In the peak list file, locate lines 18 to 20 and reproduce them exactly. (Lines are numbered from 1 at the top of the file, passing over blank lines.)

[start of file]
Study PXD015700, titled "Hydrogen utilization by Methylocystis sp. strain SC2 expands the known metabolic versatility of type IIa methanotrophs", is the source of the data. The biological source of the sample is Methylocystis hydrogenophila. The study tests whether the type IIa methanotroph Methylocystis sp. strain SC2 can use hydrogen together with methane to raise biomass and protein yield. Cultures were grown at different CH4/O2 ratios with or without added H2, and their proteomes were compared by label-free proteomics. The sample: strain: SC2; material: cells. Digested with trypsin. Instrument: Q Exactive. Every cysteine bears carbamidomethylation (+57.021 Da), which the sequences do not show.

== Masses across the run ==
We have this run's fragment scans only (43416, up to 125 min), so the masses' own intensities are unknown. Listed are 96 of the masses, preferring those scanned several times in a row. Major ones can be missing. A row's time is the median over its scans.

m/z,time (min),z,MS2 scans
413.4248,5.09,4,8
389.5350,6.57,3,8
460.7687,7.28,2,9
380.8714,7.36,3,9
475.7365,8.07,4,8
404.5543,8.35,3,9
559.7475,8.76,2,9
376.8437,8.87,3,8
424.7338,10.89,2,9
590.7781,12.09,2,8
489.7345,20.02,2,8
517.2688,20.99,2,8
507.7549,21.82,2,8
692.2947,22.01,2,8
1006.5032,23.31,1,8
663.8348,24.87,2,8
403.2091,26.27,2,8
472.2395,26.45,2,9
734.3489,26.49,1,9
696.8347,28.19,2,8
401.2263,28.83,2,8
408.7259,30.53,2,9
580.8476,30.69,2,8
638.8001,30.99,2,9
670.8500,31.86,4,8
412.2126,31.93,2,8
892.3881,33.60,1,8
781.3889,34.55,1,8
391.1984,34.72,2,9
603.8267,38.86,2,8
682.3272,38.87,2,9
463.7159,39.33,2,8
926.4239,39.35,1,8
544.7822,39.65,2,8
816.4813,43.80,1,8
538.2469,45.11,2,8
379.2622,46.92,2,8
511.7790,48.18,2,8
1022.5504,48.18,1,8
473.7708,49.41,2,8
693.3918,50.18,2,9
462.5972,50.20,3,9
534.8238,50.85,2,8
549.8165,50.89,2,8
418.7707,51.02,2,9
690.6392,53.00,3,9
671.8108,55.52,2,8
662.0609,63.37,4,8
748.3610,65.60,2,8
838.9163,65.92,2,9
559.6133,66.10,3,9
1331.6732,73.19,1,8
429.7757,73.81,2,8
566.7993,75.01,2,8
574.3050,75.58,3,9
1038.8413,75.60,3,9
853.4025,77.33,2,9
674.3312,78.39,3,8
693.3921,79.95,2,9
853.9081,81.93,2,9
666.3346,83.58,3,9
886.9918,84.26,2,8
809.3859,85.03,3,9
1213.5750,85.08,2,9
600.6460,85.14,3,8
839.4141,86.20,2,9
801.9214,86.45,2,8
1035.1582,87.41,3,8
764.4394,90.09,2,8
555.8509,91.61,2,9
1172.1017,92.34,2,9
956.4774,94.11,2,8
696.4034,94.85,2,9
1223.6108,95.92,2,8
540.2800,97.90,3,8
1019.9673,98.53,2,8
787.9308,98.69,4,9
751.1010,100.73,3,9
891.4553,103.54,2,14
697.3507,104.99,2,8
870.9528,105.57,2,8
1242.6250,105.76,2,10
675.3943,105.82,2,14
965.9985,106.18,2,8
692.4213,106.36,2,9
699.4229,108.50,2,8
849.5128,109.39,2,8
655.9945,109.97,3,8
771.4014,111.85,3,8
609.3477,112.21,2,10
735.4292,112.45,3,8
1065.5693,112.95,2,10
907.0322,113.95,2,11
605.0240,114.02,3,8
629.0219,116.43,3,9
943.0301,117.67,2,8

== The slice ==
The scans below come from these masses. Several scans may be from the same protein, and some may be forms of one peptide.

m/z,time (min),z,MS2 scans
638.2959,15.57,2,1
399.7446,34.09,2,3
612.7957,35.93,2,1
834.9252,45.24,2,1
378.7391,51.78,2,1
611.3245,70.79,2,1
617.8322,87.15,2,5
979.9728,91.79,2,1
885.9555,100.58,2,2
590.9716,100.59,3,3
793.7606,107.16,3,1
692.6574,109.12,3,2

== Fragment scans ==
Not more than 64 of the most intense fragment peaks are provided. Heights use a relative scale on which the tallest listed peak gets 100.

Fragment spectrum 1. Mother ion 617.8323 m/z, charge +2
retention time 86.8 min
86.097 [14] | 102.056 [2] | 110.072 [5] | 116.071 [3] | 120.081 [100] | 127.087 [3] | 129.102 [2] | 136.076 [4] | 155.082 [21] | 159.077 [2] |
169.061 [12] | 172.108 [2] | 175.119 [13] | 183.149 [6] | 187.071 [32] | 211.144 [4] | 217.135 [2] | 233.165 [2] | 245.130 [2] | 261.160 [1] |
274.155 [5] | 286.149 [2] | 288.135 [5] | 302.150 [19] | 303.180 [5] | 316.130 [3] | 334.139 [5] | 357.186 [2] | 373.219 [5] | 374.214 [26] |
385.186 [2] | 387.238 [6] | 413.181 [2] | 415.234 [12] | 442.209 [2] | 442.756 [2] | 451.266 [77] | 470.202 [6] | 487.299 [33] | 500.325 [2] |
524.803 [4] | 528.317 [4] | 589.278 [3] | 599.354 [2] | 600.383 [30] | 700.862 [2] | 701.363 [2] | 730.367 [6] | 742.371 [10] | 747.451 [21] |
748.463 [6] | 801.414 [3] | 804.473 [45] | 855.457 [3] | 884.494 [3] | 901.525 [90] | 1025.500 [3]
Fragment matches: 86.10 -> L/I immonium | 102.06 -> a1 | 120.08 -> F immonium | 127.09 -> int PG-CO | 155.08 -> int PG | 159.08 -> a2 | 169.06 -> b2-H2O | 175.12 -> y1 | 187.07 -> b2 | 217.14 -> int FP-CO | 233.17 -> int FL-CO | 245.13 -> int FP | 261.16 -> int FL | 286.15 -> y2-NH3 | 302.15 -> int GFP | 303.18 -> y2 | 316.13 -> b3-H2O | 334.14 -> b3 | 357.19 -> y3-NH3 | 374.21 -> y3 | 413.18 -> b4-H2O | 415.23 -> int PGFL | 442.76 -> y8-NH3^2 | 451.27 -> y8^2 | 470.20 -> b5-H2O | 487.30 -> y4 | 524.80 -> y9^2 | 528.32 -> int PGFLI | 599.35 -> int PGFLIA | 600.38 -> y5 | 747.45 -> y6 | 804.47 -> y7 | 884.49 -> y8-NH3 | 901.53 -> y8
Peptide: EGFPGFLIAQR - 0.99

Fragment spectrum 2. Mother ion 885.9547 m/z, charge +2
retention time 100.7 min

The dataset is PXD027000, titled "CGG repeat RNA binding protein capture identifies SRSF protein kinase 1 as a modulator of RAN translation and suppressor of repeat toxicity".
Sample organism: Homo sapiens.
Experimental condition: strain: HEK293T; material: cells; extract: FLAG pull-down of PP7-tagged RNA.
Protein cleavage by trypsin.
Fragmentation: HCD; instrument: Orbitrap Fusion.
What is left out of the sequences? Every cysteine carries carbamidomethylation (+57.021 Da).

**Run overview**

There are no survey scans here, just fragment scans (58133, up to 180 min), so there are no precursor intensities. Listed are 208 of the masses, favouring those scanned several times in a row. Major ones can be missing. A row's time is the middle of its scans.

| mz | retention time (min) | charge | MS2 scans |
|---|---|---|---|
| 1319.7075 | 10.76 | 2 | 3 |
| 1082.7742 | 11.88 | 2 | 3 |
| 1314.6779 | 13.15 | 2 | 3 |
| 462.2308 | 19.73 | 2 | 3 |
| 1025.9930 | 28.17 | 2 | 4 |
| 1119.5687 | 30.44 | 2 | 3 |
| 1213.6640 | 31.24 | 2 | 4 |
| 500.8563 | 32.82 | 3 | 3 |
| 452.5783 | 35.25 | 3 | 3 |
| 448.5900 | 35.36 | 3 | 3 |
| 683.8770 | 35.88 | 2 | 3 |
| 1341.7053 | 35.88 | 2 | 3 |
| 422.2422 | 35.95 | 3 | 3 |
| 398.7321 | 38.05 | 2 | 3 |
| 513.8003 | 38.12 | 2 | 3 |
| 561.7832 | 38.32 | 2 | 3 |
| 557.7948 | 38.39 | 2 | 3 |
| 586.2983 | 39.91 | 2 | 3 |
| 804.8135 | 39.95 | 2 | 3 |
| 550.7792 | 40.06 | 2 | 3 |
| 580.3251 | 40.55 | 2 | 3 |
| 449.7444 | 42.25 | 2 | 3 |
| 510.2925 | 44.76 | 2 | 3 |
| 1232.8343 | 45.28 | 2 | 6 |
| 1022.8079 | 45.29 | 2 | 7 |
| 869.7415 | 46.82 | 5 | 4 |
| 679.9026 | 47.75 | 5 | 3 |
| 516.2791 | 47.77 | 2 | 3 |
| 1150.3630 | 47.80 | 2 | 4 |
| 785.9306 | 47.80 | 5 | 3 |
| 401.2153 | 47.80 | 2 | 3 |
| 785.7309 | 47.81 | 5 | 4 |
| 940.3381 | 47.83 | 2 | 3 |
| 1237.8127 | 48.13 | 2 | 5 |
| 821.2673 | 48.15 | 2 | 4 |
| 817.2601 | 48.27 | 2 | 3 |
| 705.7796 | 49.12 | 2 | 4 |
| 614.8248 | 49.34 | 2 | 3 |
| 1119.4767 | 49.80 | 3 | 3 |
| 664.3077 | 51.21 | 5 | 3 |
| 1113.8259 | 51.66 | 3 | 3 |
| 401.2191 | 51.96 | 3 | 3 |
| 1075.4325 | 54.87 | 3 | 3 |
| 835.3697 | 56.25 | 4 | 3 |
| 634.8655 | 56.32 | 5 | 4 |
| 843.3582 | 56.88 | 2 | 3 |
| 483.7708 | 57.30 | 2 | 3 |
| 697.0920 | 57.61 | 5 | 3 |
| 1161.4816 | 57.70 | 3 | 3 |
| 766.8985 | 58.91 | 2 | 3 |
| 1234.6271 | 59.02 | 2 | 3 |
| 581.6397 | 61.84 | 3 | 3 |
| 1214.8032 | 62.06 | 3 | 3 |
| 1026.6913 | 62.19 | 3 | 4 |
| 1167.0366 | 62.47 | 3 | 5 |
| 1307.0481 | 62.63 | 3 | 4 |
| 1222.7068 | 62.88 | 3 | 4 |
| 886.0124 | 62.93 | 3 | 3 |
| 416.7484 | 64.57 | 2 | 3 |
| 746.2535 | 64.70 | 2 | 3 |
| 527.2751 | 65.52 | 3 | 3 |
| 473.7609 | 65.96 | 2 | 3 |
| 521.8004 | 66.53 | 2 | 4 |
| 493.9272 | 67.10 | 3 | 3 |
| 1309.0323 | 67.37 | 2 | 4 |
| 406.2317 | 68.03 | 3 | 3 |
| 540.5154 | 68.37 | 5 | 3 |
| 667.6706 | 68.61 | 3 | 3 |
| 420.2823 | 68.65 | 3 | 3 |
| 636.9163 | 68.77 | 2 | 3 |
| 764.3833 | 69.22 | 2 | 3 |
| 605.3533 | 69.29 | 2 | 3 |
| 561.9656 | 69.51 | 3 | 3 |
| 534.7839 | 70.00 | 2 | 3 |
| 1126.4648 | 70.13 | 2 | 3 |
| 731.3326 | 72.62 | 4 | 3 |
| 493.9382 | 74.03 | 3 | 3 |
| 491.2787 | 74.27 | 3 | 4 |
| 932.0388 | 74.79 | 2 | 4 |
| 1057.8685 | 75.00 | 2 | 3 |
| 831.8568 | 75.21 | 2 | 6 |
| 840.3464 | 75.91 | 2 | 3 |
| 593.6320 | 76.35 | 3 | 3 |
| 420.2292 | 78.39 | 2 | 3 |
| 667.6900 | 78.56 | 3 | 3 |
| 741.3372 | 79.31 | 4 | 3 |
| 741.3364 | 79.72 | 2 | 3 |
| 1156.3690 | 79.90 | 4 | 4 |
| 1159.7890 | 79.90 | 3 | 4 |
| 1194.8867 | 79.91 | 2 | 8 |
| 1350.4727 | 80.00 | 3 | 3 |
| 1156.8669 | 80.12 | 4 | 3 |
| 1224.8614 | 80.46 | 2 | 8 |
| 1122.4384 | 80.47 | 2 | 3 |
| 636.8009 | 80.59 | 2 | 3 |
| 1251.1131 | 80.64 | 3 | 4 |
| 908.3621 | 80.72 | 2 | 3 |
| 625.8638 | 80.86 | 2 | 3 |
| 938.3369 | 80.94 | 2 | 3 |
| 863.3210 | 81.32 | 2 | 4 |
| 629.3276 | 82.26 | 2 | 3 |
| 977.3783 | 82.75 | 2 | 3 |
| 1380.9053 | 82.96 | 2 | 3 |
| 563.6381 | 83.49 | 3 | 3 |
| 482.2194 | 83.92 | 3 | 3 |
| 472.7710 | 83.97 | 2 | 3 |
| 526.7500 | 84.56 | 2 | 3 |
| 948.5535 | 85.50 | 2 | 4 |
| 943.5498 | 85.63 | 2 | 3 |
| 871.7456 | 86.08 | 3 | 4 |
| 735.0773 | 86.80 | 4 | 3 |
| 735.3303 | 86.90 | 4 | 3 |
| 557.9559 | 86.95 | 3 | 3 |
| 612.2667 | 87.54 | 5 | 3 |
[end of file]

692.2947,22.01,2,8
1006.5032,23.31,1,8
663.8348,24.87,2,8